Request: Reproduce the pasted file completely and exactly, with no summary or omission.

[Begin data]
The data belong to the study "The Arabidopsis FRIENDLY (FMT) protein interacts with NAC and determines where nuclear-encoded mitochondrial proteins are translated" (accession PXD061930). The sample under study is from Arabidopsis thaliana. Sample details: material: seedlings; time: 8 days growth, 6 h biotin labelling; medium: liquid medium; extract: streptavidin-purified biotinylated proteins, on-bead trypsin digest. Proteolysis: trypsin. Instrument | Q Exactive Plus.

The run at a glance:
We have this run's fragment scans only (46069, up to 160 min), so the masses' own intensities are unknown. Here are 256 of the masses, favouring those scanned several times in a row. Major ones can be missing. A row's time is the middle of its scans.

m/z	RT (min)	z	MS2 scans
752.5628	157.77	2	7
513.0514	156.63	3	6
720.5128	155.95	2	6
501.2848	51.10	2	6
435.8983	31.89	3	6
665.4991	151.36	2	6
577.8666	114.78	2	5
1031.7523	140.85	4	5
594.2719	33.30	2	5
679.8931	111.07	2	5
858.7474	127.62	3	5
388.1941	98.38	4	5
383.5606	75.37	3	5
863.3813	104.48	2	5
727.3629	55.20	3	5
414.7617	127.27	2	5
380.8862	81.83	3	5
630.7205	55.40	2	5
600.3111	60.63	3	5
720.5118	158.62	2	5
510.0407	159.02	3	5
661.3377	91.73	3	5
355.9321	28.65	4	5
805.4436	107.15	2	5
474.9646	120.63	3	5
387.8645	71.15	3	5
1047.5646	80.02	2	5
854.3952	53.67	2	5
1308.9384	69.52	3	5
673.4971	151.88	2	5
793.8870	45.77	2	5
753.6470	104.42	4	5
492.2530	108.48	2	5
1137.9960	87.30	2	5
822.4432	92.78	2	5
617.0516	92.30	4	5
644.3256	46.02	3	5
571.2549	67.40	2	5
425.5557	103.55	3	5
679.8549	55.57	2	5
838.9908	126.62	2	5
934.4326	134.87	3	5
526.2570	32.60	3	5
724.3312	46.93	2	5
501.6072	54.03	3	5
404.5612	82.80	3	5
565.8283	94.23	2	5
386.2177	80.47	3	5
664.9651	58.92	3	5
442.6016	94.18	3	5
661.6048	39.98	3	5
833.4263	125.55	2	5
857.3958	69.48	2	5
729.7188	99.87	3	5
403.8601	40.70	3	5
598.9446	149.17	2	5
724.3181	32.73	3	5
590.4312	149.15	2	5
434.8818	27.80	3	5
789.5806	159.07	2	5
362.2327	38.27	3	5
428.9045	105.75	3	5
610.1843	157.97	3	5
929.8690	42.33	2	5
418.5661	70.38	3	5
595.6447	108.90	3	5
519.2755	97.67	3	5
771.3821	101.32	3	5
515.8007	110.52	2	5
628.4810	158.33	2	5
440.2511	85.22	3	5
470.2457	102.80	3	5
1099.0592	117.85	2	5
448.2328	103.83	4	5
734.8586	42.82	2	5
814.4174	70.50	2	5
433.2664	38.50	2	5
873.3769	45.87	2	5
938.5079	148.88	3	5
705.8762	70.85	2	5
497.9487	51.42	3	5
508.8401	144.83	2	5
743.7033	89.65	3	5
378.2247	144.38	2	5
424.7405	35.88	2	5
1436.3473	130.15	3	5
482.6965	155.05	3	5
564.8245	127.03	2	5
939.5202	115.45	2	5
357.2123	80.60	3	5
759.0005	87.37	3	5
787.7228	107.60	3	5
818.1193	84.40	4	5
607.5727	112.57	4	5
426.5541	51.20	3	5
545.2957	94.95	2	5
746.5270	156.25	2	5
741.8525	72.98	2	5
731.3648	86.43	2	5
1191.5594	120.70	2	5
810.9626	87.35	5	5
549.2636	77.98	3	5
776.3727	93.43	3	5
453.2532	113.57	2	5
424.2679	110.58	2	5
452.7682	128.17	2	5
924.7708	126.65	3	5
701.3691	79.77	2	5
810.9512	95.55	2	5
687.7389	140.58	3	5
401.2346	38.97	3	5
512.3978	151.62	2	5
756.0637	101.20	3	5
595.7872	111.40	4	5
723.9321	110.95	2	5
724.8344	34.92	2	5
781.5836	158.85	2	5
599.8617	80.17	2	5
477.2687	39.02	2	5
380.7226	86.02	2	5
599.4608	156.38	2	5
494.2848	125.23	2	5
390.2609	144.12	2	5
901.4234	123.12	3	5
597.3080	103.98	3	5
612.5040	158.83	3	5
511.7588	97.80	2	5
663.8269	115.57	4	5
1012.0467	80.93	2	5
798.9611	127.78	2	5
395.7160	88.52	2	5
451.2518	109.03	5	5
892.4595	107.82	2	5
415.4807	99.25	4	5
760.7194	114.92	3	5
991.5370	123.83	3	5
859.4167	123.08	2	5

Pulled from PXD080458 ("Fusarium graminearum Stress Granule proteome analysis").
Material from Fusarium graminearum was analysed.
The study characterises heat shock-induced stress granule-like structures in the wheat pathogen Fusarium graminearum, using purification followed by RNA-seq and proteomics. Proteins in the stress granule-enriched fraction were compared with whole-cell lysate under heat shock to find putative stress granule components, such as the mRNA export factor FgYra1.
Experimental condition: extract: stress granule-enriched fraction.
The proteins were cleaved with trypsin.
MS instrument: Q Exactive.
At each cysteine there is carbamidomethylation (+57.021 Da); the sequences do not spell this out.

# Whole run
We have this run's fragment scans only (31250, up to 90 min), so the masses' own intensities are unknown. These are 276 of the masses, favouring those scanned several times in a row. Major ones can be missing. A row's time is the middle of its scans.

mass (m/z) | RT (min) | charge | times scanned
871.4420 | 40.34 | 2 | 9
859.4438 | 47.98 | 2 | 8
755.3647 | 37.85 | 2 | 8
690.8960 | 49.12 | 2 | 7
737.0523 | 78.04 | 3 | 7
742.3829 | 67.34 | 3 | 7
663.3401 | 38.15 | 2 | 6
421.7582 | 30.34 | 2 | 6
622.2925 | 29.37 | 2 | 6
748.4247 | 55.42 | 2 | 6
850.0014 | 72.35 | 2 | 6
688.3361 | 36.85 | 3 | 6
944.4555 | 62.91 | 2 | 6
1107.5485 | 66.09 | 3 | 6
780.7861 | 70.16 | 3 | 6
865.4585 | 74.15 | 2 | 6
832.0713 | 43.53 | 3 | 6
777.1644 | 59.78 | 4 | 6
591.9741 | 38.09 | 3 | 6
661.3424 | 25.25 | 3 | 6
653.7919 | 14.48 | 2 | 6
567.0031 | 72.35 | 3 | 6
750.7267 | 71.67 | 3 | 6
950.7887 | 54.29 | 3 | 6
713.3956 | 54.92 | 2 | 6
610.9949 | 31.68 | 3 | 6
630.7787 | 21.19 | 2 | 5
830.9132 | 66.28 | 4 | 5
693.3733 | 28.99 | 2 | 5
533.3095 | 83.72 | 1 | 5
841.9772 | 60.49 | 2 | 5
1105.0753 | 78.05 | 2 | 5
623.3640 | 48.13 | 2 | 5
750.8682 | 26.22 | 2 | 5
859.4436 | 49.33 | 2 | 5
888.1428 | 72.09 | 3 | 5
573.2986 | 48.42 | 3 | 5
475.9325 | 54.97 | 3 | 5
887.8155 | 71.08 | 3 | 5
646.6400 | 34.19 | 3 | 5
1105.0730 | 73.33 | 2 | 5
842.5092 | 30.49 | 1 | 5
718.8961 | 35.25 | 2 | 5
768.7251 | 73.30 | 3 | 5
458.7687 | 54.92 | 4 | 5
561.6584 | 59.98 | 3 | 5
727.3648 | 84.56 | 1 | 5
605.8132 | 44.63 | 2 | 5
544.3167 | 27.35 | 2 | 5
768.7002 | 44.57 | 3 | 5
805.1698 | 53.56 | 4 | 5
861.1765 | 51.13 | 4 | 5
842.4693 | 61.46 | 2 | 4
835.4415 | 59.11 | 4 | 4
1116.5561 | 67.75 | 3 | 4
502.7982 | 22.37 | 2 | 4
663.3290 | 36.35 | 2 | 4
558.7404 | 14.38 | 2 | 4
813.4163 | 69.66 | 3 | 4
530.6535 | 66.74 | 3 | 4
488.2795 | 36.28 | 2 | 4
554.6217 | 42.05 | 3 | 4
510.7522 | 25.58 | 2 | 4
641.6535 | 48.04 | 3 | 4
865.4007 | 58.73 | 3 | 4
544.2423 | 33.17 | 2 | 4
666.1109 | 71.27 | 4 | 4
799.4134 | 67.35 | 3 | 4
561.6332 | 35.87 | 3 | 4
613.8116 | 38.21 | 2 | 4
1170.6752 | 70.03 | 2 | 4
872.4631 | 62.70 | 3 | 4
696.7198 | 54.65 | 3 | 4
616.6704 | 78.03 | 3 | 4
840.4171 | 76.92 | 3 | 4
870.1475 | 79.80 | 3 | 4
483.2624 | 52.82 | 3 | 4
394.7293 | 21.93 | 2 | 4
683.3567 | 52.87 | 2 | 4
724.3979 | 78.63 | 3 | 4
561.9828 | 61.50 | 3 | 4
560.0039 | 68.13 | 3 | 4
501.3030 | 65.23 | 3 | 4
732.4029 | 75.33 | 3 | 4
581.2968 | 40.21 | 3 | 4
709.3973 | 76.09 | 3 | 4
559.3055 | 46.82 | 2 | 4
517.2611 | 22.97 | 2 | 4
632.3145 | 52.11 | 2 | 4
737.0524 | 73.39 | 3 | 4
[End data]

The data belong to the study "The Arabidopsis FRIENDLY (FMT) protein interacts with NAC and determines where nuclear-encoded mitochondrial proteins are translated" (accession PXD061930). The sample under study is from Arabidopsis thaliana. Sample details: material: seedlings; time: 8 days growth, 6 h biotin labelling; medium: liquid medium; extract: streptavidin-purified biotinylated proteins, on-bead trypsin digest. Proteolysis: trypsin. Instrument | Q Exactive Plus.

The run at a glance:
We have this run's fragment scans only (46069, up to 160 min), so the masses' own intensities are unknown. Here are 256 of the masses, favouring those scanned several times in a row. Major ones can be missing. A row's time is the middle of its scans.

m/z	RT (min)	z	MS2 scans
752.5628	157.77	2	7
513.0514	156.63	3	6
720.5128	155.95	2	6
501.2848	51.10	2	6
435.8983	31.89	3	6
665.4991	151.36	2	6
577.8666	114.78	2	5
1031.7523	140.85	4	5
594.2719	33.30	2	5
679.8931	111.07	2	5
858.7474	127.62	3	5
388.1941	98.38	4	5
383.5606	75.37	3	5
863.3813	104.48	2	5
727.3629	55.20	3	5
414.7617	127.27	2	5
380.8862	81.83	3	5
630.7205	55.40	2	5
600.3111	60.63	3	5
720.5118	158.62	2	5
510.0407	159.02	3	5
661.3377	91.73	3	5
355.9321	28.65	4	5
805.4436	107.15	2	5
474.9646	120.63	3	5
387.8645	71.15	3	5
1047.5646	80.02	2	5
854.3952	53.67	2	5
1308.9384	69.52	3	5
673.4971	151.88	2	5
793.8870	45.77	2	5
753.6470	104.42	4	5
492.2530	108.48	2	5
1137.9960	87.30	2	5
822.4432	92.78	2	5
617.0516	92.30	4	5
644.3256	46.02	3	5
571.2549	67.40	2	5
425.5557	103.55	3	5
679.8549	55.57	2	5
838.9908	126.62	2	5
934.4326	134.87	3	5
526.2570	32.60	3	5
724.3312	46.93	2	5
501.6072	54.03	3	5
404.5612	82.80	3	5
565.8283	94.23	2	5
386.2177	80.47	3	5
664.9651	58.92	3	5
442.6016	94.18	3	5
661.6048	39.98	3	5
833.4263	125.55	2	5
857.3958	69.48	2	5
729.7188	99.87	3	5
403.8601	40.70	3	5
598.9446	149.17	2	5
724.3181	32.73	3	5
590.4312	149.15	2	5
434.8818	27.80	3	5
789.5806	159.07	2	5
362.2327	38.27	3	5
428.9045	105.75	3	5
610.1843	157.97	3	5
929.8690	42.33	2	5
418.5661	70.38	3	5
595.6447	108.90	3	5
519.2755	97.67	3	5
771.3821	101.32	3	5
515.8007	110.52	2	5
628.4810	158.33	2	5
440.2511	85.22	3	5
470.2457	102.80	3	5
1099.0592	117.85	2	5
448.2328	103.83	4	5
734.8586	42.82	2	5
814.4174	70.50	2	5
433.2664	38.50	2	5
873.3769	45.87	2	5
938.5079	148.88	3	5
705.8762	70.85	2	5
497.9487	51.42	3	5
508.8401	144.83	2	5
743.7033	89.65	3	5
378.2247	144.38	2	5
424.7405	35.88	2	5
1436.3473	130.15	3	5
482.6965	155.05	3	5
564.8245	127.03	2	5
939.5202	115.45	2	5
357.2123	80.60	3	5
759.0005	87.37	3	5
787.7228	107.60	3	5
818.1193	84.40	4	5
607.5727	112.57	4	5
426.5541	51.20	3	5
545.2957	94.95	2	5
746.5270	156.25	2	5
741.8525	72.98	2	5
731.3648	86.43	2	5
1191.5594	120.70	2	5
810.9626	87.35	5	5
549.2636	77.98	3	5
776.3727	93.43	3	5
453.2532	113.57	2	5
424.2679	110.58	2	5
452.7682	128.17	2	5
924.7708	126.65	3	5
701.3691	79.77	2	5
810.9512	95.55	2	5
687.7389	140.58	3	5
401.2346	38.97	3	5
512.3978	151.62	2	5
756.0637	101.20	3	5
595.7872	111.40	4	5
723.9321	110.95	2	5
724.8344	34.92	2	5
781.5836	158.85	2	5
599.8617	80.17	2	5
477.2687	39.02	2	5
380.7226	86.02	2	5
599.4608	156.38	2	5
494.2848	125.23	2	5
390.2609	144.12	2	5
901.4234	123.12	3	5
597.3080	103.98	3	5
612.5040	158.83	3	5
511.7588	97.80	2	5
663.8269	115.57	4	5
1012.0467	80.93	2	5
798.9611	127.78	2	5
395.7160	88.52	2	5
451.2518	109.03	5	5
892.4595	107.82	2	5
415.4807	99.25	4	5
760.7194	114.92	3	5
991.5370	123.83	3	5
859.4167	123.08	2	5

Pulled from PXD080458 ("Fusarium graminearum Stress Granule proteome analysis").
Material from Fusarium graminearum was analysed.
The study characterises heat shock-induced stress granule-like structures in the wheat pathogen Fusarium graminearum, using purification followed by RNA-seq and proteomics. Proteins in the stress granule-enriched fraction were compared with whole-cell lysate under heat shock to find putative stress granule components, such as the mRNA export factor FgYra1.
Experimental condition: extract: stress granule-enriched fraction.
The proteins were cleaved with trypsin.
MS instrument: Q Exactive.
At each cysteine there is carbamidomethylation (+57.021 Da); the sequences do not spell this out.

# Whole run
We have this run's fragment scans only (31250, up to 90 min), so the masses' own intensities are unknown. These are 276 of the masses, favouring those scanned several times in a row. Major ones can be missing. A row's time is the middle of its scans.

mass (m/z) | RT (min) | charge | times scanned
871.4420 | 40.34 | 2 | 9
859.4438 | 47.98 | 2 | 8
755.3647 | 37.85 | 2 | 8
690.8960 | 49.12 | 2 | 7
737.0523 | 78.04 | 3 | 7
742.3829 | 67.34 | 3 | 7
663.3401 | 38.15 | 2 | 6
421.7582 | 30.34 | 2 | 6
622.2925 | 29.37 | 2 | 6
748.4247 | 55.42 | 2 | 6
850.0014 | 72.35 | 2 | 6
688.3361 | 36.85 | 3 | 6
944.4555 | 62.91 | 2 | 6
1107.5485 | 66.09 | 3 | 6
780.7861 | 70.16 | 3 | 6
865.4585 | 74.15 | 2 | 6
832.0713 | 43.53 | 3 | 6
777.1644 | 59.78 | 4 | 6
591.9741 | 38.09 | 3 | 6
661.3424 | 25.25 | 3 | 6
653.7919 | 14.48 | 2 | 6
567.0031 | 72.35 | 3 | 6
750.7267 | 71.67 | 3 | 6
950.7887 | 54.29 | 3 | 6
713.3956 | 54.92 | 2 | 6
610.9949 | 31.68 | 3 | 6
630.7787 | 21.19 | 2 | 5
830.9132 | 66.28 | 4 | 5
693.3733 | 28.99 | 2 | 5
533.3095 | 83.72 | 1 | 5
841.9772 | 60.49 | 2 | 5
1105.0753 | 78.05 | 2 | 5
623.3640 | 48.13 | 2 | 5
750.8682 | 26.22 | 2 | 5
859.4436 | 49.33 | 2 | 5
888.1428 | 72.09 | 3 | 5
573.2986 | 48.42 | 3 | 5
475.9325 | 54.97 | 3 | 5
887.8155 | 71.08 | 3 | 5
646.6400 | 34.19 | 3 | 5
1105.0730 | 73.33 | 2 | 5
842.5092 | 30.49 | 1 | 5
718.8961 | 35.25 | 2 | 5
768.7251 | 73.30 | 3 | 5
458.7687 | 54.92 | 4 | 5
561.6584 | 59.98 | 3 | 5
727.3648 | 84.56 | 1 | 5
605.8132 | 44.63 | 2 | 5
544.3167 | 27.35 | 2 | 5
768.7002 | 44.57 | 3 | 5
805.1698 | 53.56 | 4 | 5
861.1765 | 51.13 | 4 | 5
842.4693 | 61.46 | 2 | 4
835.4415 | 59.11 | 4 | 4
1116.5561 | 67.75 | 3 | 4
502.7982 | 22.37 | 2 | 4
663.3290 | 36.35 | 2 | 4
558.7404 | 14.38 | 2 | 4
813.4163 | 69.66 | 3 | 4
530.6535 | 66.74 | 3 | 4
488.2795 | 36.28 | 2 | 4
554.6217 | 42.05 | 3 | 4
510.7522 | 25.58 | 2 | 4
641.6535 | 48.04 | 3 | 4
865.4007 | 58.73 | 3 | 4
544.2423 | 33.17 | 2 | 4
666.1109 | 71.27 | 4 | 4
799.4134 | 67.35 | 3 | 4
561.6332 | 35.87 | 3 | 4
613.8116 | 38.21 | 2 | 4
1170.6752 | 70.03 | 2 | 4
872.4631 | 62.70 | 3 | 4
696.7198 | 54.65 | 3 | 4
616.6704 | 78.03 | 3 | 4
840.4171 | 76.92 | 3 | 4
870.1475 | 79.80 | 3 | 4
483.2624 | 52.82 | 3 | 4
394.7293 | 21.93 | 2 | 4
683.3567 | 52.87 | 2 | 4
724.3979 | 78.63 | 3 | 4
561.9828 | 61.50 | 3 | 4
560.0039 | 68.13 | 3 | 4
501.3030 | 65.23 | 3 | 4
732.4029 | 75.33 | 3 | 4
581.2968 | 40.21 | 3 | 4
709.3973 | 76.09 | 3 | 4
559.3055 | 46.82 | 2 | 4
517.2611 | 22.97 | 2 | 4
632.3145 | 52.11 | 2 | 4
737.0524 | 73.39 | 3 | 4